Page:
ASIC struggles to recover $29M in Bitcoin (BTC) from alleged fraudster

Tue 23 Nov 2021 ▪ 9h09 ▪ 3 min read — by Rudy Bauer

The Australian Securities and Investments Commission (ASIC) is trying to recover a hoard of Bitcoin worth up to $29 million (~£22 million) stored on an encrypted device belonging to a Gold Coast barber shop owner, who is suspected of organising a large-scale pension fraud.

A key sponsor of the AFL Western Bulldogs team, CoinSpot, is indirectly implicated in the fraud investigation. This cryptocurrency exchange was used by the accused fraudster Aryn Hala to invest his allegedly ill-gotten gains.

ASIC chases $29 million in stolen BTC

The Australian Securities and Investments Commission claims that Aryn Hala and his partner Heidi Walters are suspected of using the money received from their victims to buy Bitcoin, a Tesla, a Ferrari, luxury items, clothes from famous designers, weight loss surgery, and to make a large financial contribution to their church.

According to smh.com.au, Hala and Walters their company A One Multi scammed 92 Australians who wanted to receive their pension payments earlier than usually allowed. The couple’s bank accounts show they received $25 million (~£19 million) from investors. ASIC has now secured a travel ban for both alleged fraudsters and froze their accounts. However, the couple denies the allegations and claims they can provide clarification on any issues that have arisen. Mr Hala and Ms Walters’ lawyer said they were openly assisting ASIC in their investigations, providing all necessary records in the hope that the investigation will be concluded quickly.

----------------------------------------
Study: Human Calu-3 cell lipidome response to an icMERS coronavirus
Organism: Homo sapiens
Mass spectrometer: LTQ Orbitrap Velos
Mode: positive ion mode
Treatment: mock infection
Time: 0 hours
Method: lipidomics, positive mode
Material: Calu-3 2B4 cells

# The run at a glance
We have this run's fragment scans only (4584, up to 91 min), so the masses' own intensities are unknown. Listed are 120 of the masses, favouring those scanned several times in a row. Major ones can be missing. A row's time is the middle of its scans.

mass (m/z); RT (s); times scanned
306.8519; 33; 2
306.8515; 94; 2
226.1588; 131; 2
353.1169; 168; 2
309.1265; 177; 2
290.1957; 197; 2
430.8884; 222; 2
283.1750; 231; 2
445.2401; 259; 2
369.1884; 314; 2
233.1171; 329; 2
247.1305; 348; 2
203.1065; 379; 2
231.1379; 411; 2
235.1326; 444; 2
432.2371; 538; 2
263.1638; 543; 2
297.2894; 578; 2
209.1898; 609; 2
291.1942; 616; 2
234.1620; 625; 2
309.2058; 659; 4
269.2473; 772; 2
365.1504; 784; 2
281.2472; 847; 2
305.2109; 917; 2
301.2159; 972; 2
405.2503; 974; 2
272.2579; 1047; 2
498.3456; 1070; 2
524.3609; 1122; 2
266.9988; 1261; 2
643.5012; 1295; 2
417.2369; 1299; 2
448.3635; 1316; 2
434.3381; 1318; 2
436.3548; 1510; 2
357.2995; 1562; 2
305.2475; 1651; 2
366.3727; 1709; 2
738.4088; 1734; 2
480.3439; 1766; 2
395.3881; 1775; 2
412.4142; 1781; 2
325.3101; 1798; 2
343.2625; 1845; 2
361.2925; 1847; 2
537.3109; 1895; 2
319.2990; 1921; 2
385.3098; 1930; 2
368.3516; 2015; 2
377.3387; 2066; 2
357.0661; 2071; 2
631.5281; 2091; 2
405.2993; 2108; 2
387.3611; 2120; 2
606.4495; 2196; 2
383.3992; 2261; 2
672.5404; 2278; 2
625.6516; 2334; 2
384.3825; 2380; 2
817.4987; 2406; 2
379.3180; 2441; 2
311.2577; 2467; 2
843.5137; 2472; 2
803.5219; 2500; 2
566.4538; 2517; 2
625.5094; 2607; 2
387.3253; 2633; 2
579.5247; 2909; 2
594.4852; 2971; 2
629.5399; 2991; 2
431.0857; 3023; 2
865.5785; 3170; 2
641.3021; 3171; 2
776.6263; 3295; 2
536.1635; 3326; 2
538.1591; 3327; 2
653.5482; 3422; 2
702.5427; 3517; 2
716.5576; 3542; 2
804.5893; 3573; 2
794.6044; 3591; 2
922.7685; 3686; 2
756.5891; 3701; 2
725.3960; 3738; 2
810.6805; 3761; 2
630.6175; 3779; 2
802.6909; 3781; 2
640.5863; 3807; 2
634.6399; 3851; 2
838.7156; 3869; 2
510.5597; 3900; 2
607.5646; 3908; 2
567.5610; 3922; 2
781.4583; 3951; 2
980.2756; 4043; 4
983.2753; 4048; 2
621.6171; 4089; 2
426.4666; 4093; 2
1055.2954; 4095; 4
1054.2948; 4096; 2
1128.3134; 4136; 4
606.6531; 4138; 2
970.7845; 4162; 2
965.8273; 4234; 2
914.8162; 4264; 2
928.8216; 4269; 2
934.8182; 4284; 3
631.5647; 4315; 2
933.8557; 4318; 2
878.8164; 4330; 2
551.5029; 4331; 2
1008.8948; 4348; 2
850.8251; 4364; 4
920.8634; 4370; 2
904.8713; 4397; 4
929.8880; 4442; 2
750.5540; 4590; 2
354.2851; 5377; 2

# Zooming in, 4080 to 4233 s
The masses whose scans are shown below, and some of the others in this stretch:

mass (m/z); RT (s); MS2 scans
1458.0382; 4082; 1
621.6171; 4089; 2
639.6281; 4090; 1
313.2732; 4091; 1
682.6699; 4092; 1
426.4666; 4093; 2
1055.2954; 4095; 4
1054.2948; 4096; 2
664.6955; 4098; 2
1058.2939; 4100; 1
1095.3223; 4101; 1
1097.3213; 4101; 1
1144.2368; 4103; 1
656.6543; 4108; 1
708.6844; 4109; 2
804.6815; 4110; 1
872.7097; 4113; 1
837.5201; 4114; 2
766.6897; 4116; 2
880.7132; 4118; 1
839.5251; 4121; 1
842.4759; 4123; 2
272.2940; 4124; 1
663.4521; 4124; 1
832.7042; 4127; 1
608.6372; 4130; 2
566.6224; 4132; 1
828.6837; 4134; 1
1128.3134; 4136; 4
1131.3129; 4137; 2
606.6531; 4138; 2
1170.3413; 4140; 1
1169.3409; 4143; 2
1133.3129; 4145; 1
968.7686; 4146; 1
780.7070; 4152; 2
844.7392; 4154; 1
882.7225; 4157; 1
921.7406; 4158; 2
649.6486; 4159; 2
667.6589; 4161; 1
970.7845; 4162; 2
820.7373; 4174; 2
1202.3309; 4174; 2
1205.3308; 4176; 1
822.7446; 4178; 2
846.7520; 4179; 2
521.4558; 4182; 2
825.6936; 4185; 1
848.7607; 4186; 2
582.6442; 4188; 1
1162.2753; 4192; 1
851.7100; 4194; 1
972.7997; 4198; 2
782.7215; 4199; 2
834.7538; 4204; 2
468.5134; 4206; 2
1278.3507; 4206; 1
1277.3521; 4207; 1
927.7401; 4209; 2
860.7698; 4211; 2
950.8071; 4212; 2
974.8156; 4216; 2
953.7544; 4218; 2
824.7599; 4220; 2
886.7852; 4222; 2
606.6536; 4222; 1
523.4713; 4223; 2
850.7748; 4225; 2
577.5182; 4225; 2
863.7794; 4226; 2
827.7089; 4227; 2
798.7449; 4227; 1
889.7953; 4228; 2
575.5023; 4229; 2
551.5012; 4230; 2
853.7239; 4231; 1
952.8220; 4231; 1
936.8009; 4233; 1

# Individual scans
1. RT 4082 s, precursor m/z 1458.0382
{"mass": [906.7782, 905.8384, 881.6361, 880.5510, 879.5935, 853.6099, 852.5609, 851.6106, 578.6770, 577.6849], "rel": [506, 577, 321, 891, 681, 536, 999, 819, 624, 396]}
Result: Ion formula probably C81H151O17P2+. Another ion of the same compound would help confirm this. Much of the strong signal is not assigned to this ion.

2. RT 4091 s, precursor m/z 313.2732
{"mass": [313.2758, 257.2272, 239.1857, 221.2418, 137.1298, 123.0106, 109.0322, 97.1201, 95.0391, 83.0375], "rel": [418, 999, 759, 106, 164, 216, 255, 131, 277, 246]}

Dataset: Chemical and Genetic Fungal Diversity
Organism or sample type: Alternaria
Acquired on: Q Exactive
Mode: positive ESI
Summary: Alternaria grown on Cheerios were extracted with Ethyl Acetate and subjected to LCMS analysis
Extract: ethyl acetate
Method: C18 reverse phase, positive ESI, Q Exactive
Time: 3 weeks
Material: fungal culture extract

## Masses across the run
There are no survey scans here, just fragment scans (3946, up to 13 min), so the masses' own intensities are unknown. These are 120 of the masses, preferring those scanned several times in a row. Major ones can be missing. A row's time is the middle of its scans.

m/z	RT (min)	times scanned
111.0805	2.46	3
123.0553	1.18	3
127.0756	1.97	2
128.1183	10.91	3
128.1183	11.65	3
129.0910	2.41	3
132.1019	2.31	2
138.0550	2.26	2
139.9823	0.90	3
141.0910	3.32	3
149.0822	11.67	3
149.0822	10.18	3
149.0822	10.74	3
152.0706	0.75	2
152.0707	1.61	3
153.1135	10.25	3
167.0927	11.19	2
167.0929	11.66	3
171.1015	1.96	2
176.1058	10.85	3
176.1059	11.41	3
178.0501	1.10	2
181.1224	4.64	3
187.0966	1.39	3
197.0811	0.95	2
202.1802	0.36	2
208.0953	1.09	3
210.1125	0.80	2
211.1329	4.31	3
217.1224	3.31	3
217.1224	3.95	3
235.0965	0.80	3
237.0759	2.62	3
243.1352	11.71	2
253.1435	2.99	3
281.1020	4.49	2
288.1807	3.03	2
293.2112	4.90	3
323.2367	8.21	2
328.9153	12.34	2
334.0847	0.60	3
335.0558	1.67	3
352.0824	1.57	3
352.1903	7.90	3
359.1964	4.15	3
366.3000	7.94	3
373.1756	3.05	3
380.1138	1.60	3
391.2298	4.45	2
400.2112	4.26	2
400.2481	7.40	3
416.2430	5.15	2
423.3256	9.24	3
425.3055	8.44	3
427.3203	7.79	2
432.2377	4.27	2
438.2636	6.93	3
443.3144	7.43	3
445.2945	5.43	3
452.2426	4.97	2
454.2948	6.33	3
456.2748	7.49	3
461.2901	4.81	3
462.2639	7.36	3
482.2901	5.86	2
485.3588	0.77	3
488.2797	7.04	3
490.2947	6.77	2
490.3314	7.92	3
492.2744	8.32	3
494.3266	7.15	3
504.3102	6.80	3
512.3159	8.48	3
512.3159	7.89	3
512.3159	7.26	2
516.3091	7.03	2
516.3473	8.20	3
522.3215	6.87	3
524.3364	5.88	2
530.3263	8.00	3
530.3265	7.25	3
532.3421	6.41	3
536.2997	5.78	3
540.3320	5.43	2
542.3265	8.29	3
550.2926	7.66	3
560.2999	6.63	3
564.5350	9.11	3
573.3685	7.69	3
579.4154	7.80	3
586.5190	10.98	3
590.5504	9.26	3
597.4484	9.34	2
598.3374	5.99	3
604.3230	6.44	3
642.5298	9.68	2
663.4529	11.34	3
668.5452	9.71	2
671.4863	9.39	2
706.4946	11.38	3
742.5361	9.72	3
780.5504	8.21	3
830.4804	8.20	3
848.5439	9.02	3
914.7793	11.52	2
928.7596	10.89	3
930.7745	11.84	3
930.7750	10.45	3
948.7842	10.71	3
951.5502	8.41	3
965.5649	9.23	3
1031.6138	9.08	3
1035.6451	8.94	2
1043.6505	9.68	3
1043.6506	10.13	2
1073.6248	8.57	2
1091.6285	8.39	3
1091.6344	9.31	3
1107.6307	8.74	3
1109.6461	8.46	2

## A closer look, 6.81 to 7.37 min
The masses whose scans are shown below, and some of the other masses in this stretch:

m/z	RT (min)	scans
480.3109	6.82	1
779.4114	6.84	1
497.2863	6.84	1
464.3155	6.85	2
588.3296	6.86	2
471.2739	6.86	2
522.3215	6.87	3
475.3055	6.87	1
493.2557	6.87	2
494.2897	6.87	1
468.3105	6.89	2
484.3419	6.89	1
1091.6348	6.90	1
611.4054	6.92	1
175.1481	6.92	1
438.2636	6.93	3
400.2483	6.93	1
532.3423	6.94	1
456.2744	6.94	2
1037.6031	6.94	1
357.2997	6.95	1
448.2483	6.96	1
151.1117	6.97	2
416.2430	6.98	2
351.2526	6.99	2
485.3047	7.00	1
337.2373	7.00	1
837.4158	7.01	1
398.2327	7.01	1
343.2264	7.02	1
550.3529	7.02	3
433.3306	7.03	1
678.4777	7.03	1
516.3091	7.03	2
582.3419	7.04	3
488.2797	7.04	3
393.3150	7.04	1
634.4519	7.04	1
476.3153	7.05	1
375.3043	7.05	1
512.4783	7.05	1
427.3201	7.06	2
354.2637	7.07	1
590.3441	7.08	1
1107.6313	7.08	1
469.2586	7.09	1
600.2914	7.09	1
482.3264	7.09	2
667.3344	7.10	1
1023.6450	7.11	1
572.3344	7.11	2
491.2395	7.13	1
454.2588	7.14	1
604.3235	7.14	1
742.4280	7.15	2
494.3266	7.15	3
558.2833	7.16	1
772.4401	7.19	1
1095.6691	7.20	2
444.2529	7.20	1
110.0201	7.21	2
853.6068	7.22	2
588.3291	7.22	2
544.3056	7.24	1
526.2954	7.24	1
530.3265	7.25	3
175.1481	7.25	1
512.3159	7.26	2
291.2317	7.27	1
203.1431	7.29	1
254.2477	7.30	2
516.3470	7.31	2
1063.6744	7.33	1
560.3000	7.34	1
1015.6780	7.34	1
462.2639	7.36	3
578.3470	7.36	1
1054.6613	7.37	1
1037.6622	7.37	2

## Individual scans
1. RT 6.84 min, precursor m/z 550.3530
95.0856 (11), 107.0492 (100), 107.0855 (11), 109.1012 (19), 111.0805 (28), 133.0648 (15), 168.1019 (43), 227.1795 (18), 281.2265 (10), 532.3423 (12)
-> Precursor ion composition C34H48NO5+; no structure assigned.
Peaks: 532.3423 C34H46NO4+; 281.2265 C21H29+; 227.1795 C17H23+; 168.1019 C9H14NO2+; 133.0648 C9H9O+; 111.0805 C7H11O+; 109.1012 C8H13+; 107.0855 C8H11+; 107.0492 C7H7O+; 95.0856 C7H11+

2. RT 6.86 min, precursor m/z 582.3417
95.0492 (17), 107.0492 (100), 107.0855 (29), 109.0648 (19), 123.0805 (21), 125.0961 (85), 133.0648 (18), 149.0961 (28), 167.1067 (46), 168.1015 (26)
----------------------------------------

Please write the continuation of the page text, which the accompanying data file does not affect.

Regulators have had difficulty tracking down Mr Hala’s Bitcoin assets, which has prompted concerns about CoinSpot’s supervision mechanisms, which promotes itself as one of Australia’s leading cryptocurrency exchanges.

CoinSpot initially informed ASIC investigators that no records were held for cryptocurrency accounts in the name of Mr Hal, Ms Walters, or their company.

With this information, ASIC was able to prove to CoinSpot that Mr Hala was a customer of the platform, and they were able to get his account details, which revealed he had a balance of just $1.96.

Mr Hala’s Bitcoin wallet received 375.99 BTC (worth $29.45 million at today’s prices) and completed total sell orders of $979,843 (~£731,291), according to the CoinSpot audit, indicating that a total of $28.47 million worth of coins were placed somewhere.

Mr Hala allegedly moved the money to a “cold wallet” — a specialised offline device that contains the “keys” to the person’s accounts, according to ASIC investigators.

The circumstances of the case have stirred up the crypto community and raised questions about how exchanges can adhere to strict anti-money laundering and anti-terrorism laws if they themselves have failed to recognise fraudsters in their own customers.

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Rudy Bauer

Photographe, Vidéaste, webdesigner et enfin rédacteur pour CoinTribune: l'image, le digital et la blockchain sont mon dada.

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The views, thoughts, and opinions expressed in this article belong solely to the author, and should not be taken as investment advice. Do your own research before taking any investment decisions.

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